Whom am I kidding? (Not English teachers.) Here I sit, full of ambition and excitement, all ready to launch my new career. What career is that? Well, it doesn’t matter, and it changes at least three times a week. Today, for example, I’m evaluating law schools and studying for the LSAT; a few days ago I took a typing test and almost applied for a job as a medical scribe; in between I’ve dreamed of being a lab technician, a singer-songwriter, a barn mucker-outer, a beer brewer. The point is that I’m rarin’ to go. Heck, I’m only 62. I have my whole life ahead of me.
But then I picture myself in the thick of the job, or the classroom, or the barn, or performing before an audience, or interviewing to do any of these things, and I realize that it ain’t gonna happen. Aside from crippling indecision as to which of these things to do, there’s really only one thing holding me back: an inability to take myself seriously as a competent, functioning human being.
In fact, the depths of my self-deprecation are matched only by the heights of my hubris. When I think I’m right about something, I don’t question it at all, and at least 40 percent of the time it turns out I was wrong. Yes, my lack of self-esteem is well supported by the evidence, which has included some rather embarrassing comeuppances.
For instance, there was the day circa 1985 when I was typesetting a brochure about jury selection and came across a clearly made-up word: “peremptory.” The first time I saw it, I figured it was a typo and instinctively changed it to “preemptory,” not realizing that my substituted word was in fact the imposter. When I saw this error about a dozen more times, I did not think, as any thoughtful human being would, “Hmm, maybe I was wrong about that. Better look it up.” Instead I thought, “Whoever wrote this brochure copy is just plain ignorant. I’ll do them a favor and correct the error.” In my defense: looking stuff up was a lot harder back then. You actually had to have a dictionary (which I’m sure we did, but maybe it didn’t include legal jargon).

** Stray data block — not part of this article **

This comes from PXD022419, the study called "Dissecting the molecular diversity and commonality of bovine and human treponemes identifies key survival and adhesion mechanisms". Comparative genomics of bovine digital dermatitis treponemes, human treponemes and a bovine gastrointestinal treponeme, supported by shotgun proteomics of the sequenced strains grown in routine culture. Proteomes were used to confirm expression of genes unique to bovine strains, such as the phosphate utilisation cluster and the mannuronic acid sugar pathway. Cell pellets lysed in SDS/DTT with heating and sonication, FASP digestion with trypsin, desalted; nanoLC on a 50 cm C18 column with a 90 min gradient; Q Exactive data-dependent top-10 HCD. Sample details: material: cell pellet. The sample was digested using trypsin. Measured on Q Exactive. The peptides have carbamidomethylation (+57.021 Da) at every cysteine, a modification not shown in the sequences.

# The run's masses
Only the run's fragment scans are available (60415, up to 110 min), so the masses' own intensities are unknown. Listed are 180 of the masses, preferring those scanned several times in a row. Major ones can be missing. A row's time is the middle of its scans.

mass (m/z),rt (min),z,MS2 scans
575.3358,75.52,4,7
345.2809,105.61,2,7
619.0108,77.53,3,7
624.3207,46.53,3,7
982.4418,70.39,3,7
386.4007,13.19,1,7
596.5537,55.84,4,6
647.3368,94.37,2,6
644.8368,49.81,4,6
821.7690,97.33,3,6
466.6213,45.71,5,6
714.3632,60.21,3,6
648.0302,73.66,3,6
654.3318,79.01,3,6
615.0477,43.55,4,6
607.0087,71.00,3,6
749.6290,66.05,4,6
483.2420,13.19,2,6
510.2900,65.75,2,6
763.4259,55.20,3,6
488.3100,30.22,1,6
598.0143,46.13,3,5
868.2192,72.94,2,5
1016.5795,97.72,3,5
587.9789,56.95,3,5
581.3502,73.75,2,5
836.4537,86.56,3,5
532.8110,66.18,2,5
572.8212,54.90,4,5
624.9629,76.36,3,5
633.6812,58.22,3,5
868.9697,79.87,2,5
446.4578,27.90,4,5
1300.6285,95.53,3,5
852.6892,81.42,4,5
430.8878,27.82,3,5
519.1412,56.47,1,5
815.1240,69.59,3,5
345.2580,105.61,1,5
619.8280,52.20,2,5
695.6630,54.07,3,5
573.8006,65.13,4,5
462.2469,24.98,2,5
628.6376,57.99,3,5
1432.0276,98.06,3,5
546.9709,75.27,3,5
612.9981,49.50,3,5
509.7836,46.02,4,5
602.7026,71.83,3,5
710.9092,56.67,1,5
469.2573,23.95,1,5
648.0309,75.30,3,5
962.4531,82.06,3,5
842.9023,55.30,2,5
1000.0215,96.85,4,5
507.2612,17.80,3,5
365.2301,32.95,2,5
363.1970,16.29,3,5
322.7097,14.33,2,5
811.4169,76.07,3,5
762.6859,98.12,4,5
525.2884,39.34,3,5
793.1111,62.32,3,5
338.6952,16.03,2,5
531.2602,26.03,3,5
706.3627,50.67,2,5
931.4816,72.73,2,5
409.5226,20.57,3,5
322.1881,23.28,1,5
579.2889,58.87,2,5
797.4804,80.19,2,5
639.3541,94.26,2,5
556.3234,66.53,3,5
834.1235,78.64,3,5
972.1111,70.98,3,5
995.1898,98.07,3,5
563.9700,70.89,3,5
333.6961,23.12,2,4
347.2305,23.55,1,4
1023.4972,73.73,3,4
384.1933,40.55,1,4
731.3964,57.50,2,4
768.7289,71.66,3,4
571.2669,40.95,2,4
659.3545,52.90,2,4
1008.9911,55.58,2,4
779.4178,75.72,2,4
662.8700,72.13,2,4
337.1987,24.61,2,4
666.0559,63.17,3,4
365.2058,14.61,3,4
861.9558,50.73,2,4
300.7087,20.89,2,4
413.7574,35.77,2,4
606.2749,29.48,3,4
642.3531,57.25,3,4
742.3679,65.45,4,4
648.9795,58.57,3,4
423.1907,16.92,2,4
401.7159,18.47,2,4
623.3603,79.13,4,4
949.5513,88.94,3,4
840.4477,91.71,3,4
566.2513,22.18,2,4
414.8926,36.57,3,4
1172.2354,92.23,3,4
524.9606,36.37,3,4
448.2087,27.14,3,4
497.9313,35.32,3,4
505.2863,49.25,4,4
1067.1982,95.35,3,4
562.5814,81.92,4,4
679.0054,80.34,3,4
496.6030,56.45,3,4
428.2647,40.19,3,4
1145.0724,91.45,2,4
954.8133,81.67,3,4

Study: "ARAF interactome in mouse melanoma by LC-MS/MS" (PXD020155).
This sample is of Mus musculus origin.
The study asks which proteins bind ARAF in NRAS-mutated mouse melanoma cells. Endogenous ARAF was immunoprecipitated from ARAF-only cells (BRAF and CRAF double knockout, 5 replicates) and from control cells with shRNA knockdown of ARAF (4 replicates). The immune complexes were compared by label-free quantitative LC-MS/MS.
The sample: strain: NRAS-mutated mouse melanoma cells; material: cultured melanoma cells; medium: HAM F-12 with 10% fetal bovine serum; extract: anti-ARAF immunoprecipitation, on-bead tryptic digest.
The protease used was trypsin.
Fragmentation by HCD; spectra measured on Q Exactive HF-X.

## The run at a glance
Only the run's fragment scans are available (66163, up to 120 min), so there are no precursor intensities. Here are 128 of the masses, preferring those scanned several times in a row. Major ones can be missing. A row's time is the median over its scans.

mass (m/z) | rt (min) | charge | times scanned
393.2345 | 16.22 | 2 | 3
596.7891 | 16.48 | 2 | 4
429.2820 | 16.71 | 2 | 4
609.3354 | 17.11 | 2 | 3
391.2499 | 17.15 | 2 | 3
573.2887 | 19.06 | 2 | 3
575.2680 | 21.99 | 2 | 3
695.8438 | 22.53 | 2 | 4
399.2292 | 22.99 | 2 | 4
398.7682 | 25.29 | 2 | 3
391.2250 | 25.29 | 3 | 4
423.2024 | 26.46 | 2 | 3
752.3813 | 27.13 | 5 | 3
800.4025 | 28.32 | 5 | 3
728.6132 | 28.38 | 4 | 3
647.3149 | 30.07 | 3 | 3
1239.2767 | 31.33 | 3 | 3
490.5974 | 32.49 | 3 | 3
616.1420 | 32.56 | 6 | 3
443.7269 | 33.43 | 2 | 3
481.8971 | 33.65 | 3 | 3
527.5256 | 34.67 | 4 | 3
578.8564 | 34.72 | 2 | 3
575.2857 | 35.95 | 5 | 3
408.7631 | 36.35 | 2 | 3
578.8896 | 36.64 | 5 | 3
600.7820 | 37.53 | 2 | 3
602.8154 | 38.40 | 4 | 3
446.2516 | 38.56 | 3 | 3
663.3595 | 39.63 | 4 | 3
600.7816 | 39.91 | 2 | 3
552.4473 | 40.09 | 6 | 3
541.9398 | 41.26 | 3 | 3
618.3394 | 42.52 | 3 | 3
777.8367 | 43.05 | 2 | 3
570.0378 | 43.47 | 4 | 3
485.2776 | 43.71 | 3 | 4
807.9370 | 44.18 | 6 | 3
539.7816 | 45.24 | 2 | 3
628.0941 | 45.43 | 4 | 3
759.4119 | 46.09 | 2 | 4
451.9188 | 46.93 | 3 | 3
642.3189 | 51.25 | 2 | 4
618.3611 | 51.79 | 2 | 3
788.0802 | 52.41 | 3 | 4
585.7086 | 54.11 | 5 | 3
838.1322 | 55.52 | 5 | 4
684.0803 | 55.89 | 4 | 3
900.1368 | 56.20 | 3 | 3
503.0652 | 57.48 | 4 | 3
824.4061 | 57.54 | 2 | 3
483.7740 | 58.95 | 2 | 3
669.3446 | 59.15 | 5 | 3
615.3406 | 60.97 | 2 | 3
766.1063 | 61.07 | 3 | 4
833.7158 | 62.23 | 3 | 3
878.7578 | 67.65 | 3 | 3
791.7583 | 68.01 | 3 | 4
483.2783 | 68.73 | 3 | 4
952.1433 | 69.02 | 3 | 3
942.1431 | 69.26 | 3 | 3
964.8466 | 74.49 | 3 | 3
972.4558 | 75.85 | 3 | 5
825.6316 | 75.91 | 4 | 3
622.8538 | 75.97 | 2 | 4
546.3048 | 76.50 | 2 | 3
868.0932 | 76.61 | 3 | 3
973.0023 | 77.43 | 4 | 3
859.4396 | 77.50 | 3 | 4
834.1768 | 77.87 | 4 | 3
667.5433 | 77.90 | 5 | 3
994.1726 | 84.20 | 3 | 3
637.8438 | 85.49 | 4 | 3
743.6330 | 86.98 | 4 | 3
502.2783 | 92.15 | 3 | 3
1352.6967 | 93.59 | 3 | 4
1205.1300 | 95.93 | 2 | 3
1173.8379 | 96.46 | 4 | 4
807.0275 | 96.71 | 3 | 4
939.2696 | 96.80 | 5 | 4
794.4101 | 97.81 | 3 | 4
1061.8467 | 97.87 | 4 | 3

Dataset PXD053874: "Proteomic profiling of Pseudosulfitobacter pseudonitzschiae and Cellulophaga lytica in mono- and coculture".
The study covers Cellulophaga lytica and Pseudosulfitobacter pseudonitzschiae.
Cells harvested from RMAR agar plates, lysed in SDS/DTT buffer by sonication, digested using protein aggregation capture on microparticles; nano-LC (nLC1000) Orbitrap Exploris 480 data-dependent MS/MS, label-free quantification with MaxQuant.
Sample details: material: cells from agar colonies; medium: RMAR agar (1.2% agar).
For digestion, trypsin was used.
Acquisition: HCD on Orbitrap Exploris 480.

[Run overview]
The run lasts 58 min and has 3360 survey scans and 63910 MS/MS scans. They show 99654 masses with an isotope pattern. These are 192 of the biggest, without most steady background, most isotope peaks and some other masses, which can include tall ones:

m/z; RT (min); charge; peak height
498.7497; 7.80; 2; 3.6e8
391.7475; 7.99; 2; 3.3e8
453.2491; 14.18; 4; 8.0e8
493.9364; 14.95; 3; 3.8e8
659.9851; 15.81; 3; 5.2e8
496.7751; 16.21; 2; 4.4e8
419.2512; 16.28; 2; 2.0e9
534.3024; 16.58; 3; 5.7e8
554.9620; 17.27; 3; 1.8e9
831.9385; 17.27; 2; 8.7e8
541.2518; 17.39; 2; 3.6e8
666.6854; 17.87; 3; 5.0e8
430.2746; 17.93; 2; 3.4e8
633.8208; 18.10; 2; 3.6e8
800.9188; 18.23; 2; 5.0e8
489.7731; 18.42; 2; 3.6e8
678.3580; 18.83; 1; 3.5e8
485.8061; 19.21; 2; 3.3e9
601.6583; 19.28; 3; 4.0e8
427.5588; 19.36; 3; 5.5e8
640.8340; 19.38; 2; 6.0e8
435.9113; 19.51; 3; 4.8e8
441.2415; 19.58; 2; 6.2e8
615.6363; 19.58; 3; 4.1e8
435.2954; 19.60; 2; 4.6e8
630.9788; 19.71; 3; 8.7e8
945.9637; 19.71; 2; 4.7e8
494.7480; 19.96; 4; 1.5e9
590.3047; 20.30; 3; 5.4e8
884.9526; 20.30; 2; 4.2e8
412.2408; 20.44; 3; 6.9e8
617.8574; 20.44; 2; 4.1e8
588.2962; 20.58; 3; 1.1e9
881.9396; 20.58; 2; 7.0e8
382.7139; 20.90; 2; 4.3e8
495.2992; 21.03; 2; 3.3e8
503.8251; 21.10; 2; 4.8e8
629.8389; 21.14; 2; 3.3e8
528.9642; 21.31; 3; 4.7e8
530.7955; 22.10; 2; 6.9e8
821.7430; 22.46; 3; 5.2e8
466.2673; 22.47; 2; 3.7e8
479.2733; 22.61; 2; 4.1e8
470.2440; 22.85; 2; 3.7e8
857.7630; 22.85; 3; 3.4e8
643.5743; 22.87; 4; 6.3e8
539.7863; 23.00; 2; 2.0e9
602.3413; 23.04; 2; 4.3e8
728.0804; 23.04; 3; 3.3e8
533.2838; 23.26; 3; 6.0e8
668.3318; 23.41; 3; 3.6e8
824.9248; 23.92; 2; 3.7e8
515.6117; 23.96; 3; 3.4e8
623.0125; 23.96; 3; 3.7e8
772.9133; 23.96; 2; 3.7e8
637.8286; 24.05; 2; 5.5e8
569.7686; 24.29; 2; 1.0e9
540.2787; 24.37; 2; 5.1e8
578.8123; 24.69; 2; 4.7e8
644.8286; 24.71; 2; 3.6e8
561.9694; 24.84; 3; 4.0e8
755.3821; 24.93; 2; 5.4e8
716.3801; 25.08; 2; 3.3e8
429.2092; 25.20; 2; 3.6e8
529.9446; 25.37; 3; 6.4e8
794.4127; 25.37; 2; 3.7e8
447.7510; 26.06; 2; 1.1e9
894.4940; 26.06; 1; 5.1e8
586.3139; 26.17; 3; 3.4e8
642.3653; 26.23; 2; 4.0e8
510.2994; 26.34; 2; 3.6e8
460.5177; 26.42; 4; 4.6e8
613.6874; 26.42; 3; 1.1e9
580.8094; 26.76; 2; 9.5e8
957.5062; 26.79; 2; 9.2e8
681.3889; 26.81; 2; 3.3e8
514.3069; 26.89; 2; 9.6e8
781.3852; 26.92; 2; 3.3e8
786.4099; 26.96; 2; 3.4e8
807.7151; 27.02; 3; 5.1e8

The “corrected” copy made it all the way back to the client, because I convinced my boss or another employee that I, a law school dropout, knew more about jury selection than the attorney who wrote the brochure. Why I was not fired for this egregious display of arrogance cum ignorance remains a mystery.
I quit that job one day when my boss wouldn’t let me add an apostrophe to “rock ’n roll” in a client’s ad copy. (Of course I was absolutely correct in that case, right? Wasn’t I? Of course I was.) Then I returned to the job a few months later. I can’t remember if our punctuation tiff occurred before or after the brochure debacle, but the boss’s intsistence on apostrophizing only one of the missing letters suggests that he had learned not to trust my tinkering.
This was only one in a lifelong series of embarrassing gaffes, faux pas, and other missteps of French origin (some of them actually in French). Maybe I’ll start using the blog as a place to test the theory that if you share the shameful details of your life, they lose their shaming power. Extra points for transforming the shame into humor, a skill I definitely need to work on. Maybe if I work hard enough at it, humorous oversharing could be my new calling, for a few days anyway.